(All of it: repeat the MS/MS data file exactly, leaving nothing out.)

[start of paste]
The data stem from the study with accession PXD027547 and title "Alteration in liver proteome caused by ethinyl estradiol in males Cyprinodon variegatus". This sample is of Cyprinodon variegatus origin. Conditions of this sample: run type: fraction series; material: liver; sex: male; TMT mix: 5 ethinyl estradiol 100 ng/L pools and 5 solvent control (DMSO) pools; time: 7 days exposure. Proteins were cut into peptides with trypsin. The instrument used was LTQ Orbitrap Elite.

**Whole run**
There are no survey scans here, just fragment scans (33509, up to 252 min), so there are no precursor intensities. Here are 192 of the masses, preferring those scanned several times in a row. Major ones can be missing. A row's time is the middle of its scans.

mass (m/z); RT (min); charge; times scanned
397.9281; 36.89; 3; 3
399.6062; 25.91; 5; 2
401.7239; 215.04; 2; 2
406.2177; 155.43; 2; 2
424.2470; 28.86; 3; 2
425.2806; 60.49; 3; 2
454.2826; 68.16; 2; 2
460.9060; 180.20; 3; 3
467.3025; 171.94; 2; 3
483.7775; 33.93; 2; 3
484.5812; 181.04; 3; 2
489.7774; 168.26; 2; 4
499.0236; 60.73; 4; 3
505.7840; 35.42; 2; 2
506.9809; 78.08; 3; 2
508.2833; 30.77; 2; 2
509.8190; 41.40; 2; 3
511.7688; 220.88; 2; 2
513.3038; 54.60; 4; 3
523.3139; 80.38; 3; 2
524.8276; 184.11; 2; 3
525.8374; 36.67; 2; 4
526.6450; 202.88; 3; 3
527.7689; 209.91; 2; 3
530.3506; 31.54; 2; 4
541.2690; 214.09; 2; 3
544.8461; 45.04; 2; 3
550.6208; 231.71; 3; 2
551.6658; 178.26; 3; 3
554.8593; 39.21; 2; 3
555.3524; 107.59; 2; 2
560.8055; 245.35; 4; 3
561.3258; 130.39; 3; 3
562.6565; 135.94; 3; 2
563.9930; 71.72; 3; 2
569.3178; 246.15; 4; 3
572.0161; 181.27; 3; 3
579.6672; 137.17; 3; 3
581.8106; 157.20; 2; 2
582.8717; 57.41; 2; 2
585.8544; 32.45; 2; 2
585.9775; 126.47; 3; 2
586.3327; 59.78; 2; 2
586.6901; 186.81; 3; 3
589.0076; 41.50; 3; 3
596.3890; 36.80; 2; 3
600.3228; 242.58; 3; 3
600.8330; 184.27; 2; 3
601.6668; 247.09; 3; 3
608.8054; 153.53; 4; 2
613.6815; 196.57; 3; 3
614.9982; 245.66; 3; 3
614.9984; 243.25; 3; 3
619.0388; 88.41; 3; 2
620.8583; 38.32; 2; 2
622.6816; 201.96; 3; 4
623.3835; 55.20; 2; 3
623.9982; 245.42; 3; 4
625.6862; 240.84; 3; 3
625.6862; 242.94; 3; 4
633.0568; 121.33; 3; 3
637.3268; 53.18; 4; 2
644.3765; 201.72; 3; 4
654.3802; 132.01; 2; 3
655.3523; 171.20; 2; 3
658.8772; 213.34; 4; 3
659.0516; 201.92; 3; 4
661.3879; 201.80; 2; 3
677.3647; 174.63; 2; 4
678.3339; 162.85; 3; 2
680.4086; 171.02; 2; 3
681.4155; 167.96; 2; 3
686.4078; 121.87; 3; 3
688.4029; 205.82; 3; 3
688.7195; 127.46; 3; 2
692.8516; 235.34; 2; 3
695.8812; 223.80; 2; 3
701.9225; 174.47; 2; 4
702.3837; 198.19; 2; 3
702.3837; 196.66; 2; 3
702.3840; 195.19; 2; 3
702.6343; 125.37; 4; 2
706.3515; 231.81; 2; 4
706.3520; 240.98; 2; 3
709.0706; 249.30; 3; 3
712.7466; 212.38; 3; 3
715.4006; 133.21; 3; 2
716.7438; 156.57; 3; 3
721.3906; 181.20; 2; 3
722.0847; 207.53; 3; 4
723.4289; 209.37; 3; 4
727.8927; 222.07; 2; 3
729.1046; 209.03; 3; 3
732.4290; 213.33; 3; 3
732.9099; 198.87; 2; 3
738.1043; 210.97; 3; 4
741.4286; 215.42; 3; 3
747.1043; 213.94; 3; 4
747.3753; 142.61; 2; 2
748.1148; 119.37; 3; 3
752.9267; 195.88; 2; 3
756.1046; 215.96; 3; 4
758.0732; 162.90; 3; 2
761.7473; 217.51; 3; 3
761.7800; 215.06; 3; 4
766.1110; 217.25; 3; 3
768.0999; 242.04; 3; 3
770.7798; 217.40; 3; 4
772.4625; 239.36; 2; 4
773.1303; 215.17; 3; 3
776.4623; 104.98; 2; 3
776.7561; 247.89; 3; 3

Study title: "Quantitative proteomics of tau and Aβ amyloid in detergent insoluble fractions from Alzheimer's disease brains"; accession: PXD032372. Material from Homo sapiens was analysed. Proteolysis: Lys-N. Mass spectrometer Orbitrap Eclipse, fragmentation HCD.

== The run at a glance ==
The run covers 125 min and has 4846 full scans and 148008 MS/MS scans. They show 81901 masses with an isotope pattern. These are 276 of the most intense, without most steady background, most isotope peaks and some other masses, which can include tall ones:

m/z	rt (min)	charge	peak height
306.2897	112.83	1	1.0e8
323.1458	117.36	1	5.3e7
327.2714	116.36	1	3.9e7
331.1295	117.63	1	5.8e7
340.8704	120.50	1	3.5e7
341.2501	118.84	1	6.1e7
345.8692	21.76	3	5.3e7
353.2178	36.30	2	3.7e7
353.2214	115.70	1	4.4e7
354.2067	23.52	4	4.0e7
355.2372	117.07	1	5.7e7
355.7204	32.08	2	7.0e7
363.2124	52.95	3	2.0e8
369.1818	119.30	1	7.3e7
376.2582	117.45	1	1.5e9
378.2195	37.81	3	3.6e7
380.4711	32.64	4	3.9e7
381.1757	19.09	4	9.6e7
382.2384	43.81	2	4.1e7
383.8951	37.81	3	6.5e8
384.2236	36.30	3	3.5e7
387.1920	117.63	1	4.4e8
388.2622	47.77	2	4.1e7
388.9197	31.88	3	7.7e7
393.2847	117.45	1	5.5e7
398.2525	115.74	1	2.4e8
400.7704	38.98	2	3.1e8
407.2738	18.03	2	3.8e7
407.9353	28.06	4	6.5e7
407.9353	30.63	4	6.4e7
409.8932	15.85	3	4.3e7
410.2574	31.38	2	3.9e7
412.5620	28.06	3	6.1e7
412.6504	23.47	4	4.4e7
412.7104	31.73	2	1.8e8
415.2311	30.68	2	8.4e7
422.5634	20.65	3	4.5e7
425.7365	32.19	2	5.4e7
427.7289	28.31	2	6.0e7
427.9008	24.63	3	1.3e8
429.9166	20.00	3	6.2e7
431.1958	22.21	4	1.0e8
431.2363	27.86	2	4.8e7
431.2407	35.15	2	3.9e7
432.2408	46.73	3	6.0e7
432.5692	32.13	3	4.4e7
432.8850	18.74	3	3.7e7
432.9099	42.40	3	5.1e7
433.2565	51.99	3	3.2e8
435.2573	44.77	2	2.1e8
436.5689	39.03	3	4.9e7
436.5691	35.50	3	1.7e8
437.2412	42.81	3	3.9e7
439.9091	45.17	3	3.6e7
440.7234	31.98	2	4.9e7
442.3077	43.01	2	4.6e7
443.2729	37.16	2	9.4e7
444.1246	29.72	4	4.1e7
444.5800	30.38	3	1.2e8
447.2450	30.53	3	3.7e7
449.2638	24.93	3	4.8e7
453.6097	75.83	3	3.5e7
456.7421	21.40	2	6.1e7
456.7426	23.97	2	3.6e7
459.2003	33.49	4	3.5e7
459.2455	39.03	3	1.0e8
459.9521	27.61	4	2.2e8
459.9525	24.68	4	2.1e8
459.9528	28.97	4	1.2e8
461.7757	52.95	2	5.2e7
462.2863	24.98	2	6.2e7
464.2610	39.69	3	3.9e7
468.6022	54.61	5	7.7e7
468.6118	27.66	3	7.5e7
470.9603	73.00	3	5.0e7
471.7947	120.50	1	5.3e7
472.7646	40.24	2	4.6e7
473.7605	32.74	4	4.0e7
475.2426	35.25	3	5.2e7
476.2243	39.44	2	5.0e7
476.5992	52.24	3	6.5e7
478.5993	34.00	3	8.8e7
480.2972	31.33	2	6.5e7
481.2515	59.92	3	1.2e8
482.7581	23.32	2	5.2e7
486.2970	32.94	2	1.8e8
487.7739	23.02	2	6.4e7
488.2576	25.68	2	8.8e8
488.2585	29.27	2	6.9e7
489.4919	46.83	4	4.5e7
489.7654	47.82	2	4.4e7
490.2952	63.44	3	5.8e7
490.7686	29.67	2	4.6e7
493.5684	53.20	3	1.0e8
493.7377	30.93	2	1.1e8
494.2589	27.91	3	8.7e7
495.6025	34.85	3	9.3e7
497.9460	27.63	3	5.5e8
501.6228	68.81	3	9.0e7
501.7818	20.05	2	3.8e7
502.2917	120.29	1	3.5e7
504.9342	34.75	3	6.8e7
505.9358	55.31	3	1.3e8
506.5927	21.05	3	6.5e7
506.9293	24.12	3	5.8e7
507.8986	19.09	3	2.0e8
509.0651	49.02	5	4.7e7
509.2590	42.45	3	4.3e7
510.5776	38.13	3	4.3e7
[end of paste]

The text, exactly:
The data stem from the study with accession PXD027547 and title "Alteration in liver proteome caused by ethinyl estradiol in males Cyprinodon variegatus". This sample is of Cyprinodon variegatus origin. Conditions of this sample: run type: fraction series; material: liver; sex: male; TMT mix: 5 ethinyl estradiol 100 ng/L pools and 5 solvent control (DMSO) pools; time: 7 days exposure. Proteins were cut into peptides with trypsin. The instrument used was LTQ Orbitrap Elite.

**Whole run**
There are no survey scans here, just fragment scans (33509, up to 252 min), so there are no precursor intensities. Here are 192 of the masses, preferring those scanned several times in a row. Major ones can be missing. A row's time is the middle of its scans.

mass (m/z); RT (min); charge; times scanned
397.9281; 36.89; 3; 3
399.6062; 25.91; 5; 2
401.7239; 215.04; 2; 2
406.2177; 155.43; 2; 2
424.2470; 28.86; 3; 2
425.2806; 60.49; 3; 2
454.2826; 68.16; 2; 2
460.9060; 180.20; 3; 3
467.3025; 171.94; 2; 3
483.7775; 33.93; 2; 3
484.5812; 181.04; 3; 2
489.7774; 168.26; 2; 4
499.0236; 60.73; 4; 3
505.7840; 35.42; 2; 2
506.9809; 78.08; 3; 2
508.2833; 30.77; 2; 2
509.8190; 41.40; 2; 3
511.7688; 220.88; 2; 2
513.3038; 54.60; 4; 3
523.3139; 80.38; 3; 2
524.8276; 184.11; 2; 3
525.8374; 36.67; 2; 4
526.6450; 202.88; 3; 3
527.7689; 209.91; 2; 3
530.3506; 31.54; 2; 4
541.2690; 214.09; 2; 3
544.8461; 45.04; 2; 3
550.6208; 231.71; 3; 2
551.6658; 178.26; 3; 3
554.8593; 39.21; 2; 3
555.3524; 107.59; 2; 2
560.8055; 245.35; 4; 3
561.3258; 130.39; 3; 3
562.6565; 135.94; 3; 2
563.9930; 71.72; 3; 2
569.3178; 246.15; 4; 3
572.0161; 181.27; 3; 3
579.6672; 137.17; 3; 3
581.8106; 157.20; 2; 2
582.8717; 57.41; 2; 2
585.8544; 32.45; 2; 2
585.9775; 126.47; 3; 2
586.3327; 59.78; 2; 2
586.6901; 186.81; 3; 3
589.0076; 41.50; 3; 3
596.3890; 36.80; 2; 3
600.3228; 242.58; 3; 3
600.8330; 184.27; 2; 3
601.6668; 247.09; 3; 3
608.8054; 153.53; 4; 2
613.6815; 196.57; 3; 3
614.9982; 245.66; 3; 3
614.9984; 243.25; 3; 3
619.0388; 88.41; 3; 2
620.8583; 38.32; 2; 2
622.6816; 201.96; 3; 4
623.3835; 55.20; 2; 3
623.9982; 245.42; 3; 4
625.6862; 240.84; 3; 3
625.6862; 242.94; 3; 4
633.0568; 121.33; 3; 3
637.3268; 53.18; 4; 2
644.3765; 201.72; 3; 4
654.3802; 132.01; 2; 3
655.3523; 171.20; 2; 3
658.8772; 213.34; 4; 3
659.0516; 201.92; 3; 4
661.3879; 201.80; 2; 3
677.3647; 174.63; 2; 4
678.3339; 162.85; 3; 2
680.4086; 171.02; 2; 3
681.4155; 167.96; 2; 3
686.4078; 121.87; 3; 3
688.4029; 205.82; 3; 3
688.7195; 127.46; 3; 2
692.8516; 235.34; 2; 3
695.8812; 223.80; 2; 3
701.9225; 174.47; 2; 4
702.3837; 198.19; 2; 3
702.3837; 196.66; 2; 3
702.3840; 195.19; 2; 3
702.6343; 125.37; 4; 2
706.3515; 231.81; 2; 4
706.3520; 240.98; 2; 3
709.0706; 249.30; 3; 3
712.7466; 212.38; 3; 3
715.4006; 133.21; 3; 2
716.7438; 156.57; 3; 3
721.3906; 181.20; 2; 3
722.0847; 207.53; 3; 4
723.4289; 209.37; 3; 4
727.8927; 222.07; 2; 3
729.1046; 209.03; 3; 3
732.4290; 213.33; 3; 3
732.9099; 198.87; 2; 3
738.1043; 210.97; 3; 4
741.4286; 215.42; 3; 3
747.1043; 213.94; 3; 4
747.3753; 142.61; 2; 2
748.1148; 119.37; 3; 3
752.9267; 195.88; 2; 3
756.1046; 215.96; 3; 4
758.0732; 162.90; 3; 2
761.7473; 217.51; 3; 3
761.7800; 215.06; 3; 4
766.1110; 217.25; 3; 3
768.0999; 242.04; 3; 3
770.7798; 217.40; 3; 4
772.4625; 239.36; 2; 4
773.1303; 215.17; 3; 3
776.4623; 104.98; 2; 3
776.7561; 247.89; 3; 3

Study title: "Quantitative proteomics of tau and Aβ amyloid in detergent insoluble fractions from Alzheimer's disease brains"; accession: PXD032372. Material from Homo sapiens was analysed. Proteolysis: Lys-N. Mass spectrometer Orbitrap Eclipse, fragmentation HCD.

== The run at a glance ==
The run covers 125 min and has 4846 full scans and 148008 MS/MS scans. They show 81901 masses with an isotope pattern. These are 276 of the most intense, without most steady background, most isotope peaks and some other masses, which can include tall ones:

m/z	rt (min)	charge	peak height
306.2897	112.83	1	1.0e8
323.1458	117.36	1	5.3e7
327.2714	116.36	1	3.9e7
331.1295	117.63	1	5.8e7
340.8704	120.50	1	3.5e7
341.2501	118.84	1	6.1e7
345.8692	21.76	3	5.3e7
353.2178	36.30	2	3.7e7
353.2214	115.70	1	4.4e7
354.2067	23.52	4	4.0e7
355.2372	117.07	1	5.7e7
355.7204	32.08	2	7.0e7
363.2124	52.95	3	2.0e8
369.1818	119.30	1	7.3e7
376.2582	117.45	1	1.5e9
378.2195	37.81	3	3.6e7
380.4711	32.64	4	3.9e7
381.1757	19.09	4	9.6e7
382.2384	43.81	2	4.1e7
383.8951	37.81	3	6.5e8
384.2236	36.30	3	3.5e7
387.1920	117.63	1	4.4e8
388.2622	47.77	2	4.1e7
388.9197	31.88	3	7.7e7
393.2847	117.45	1	5.5e7
398.2525	115.74	1	2.4e8
400.7704	38.98	2	3.1e8
407.2738	18.03	2	3.8e7
407.9353	28.06	4	6.5e7
407.9353	30.63	4	6.4e7
409.8932	15.85	3	4.3e7
410.2574	31.38	2	3.9e7
412.5620	28.06	3	6.1e7
412.6504	23.47	4	4.4e7
412.7104	31.73	2	1.8e8
415.2311	30.68	2	8.4e7
422.5634	20.65	3	4.5e7
425.7365	32.19	2	5.4e7
427.7289	28.31	2	6.0e7
427.9008	24.63	3	1.3e8
429.9166	20.00	3	6.2e7
431.1958	22.21	4	1.0e8
431.2363	27.86	2	4.8e7
431.2407	35.15	2	3.9e7
432.2408	46.73	3	6.0e7
432.5692	32.13	3	4.4e7
432.8850	18.74	3	3.7e7
432.9099	42.40	3	5.1e7
433.2565	51.99	3	3.2e8
435.2573	44.77	2	2.1e8
436.5689	39.03	3	4.9e7
436.5691	35.50	3	1.7e8
437.2412	42.81	3	3.9e7
439.9091	45.17	3	3.6e7
440.7234	31.98	2	4.9e7
442.3077	43.01	2	4.6e7
443.2729	37.16	2	9.4e7
444.1246	29.72	4	4.1e7
444.5800	30.38	3	1.2e8
447.2450	30.53	3	3.7e7
449.2638	24.93	3	4.8e7
453.6097	75.83	3	3.5e7
456.7421	21.40	2	6.1e7
456.7426	23.97	2	3.6e7
459.2003	33.49	4	3.5e7
459.2455	39.03	3	1.0e8
459.9521	27.61	4	2.2e8
459.9525	24.68	4	2.1e8
459.9528	28.97	4	1.2e8
461.7757	52.95	2	5.2e7
462.2863	24.98	2	6.2e7
464.2610	39.69	3	3.9e7
468.6022	54.61	5	7.7e7
468.6118	27.66	3	7.5e7
470.9603	73.00	3	5.0e7
471.7947	120.50	1	5.3e7
472.7646	40.24	2	4.6e7
473.7605	32.74	4	4.0e7
475.2426	35.25	3	5.2e7
476.2243	39.44	2	5.0e7
476.5992	52.24	3	6.5e7
478.5993	34.00	3	8.8e7
480.2972	31.33	2	6.5e7
481.2515	59.92	3	1.2e8
482.7581	23.32	2	5.2e7
486.2970	32.94	2	1.8e8
487.7739	23.02	2	6.4e7
488.2576	25.68	2	8.8e8
488.2585	29.27	2	6.9e7
489.4919	46.83	4	4.5e7
489.7654	47.82	2	4.4e7
490.2952	63.44	3	5.8e7
490.7686	29.67	2	4.6e7
493.5684	53.20	3	1.0e8
493.7377	30.93	2	1.1e8
494.2589	27.91	3	8.7e7
495.6025	34.85	3	9.3e7
497.9460	27.63	3	5.5e8
501.6228	68.81	3	9.0e7
501.7818	20.05	2	3.8e7
502.2917	120.29	1	3.5e7
504.9342	34.75	3	6.8e7
505.9358	55.31	3	1.3e8
506.5927	21.05	3	6.5e7
506.9293	24.12	3	5.8e7
507.8986	19.09	3	2.0e8
509.0651	49.02	5	4.7e7
509.2590	42.45	3	4.3e7
510.5776	38.13	3	4.3e7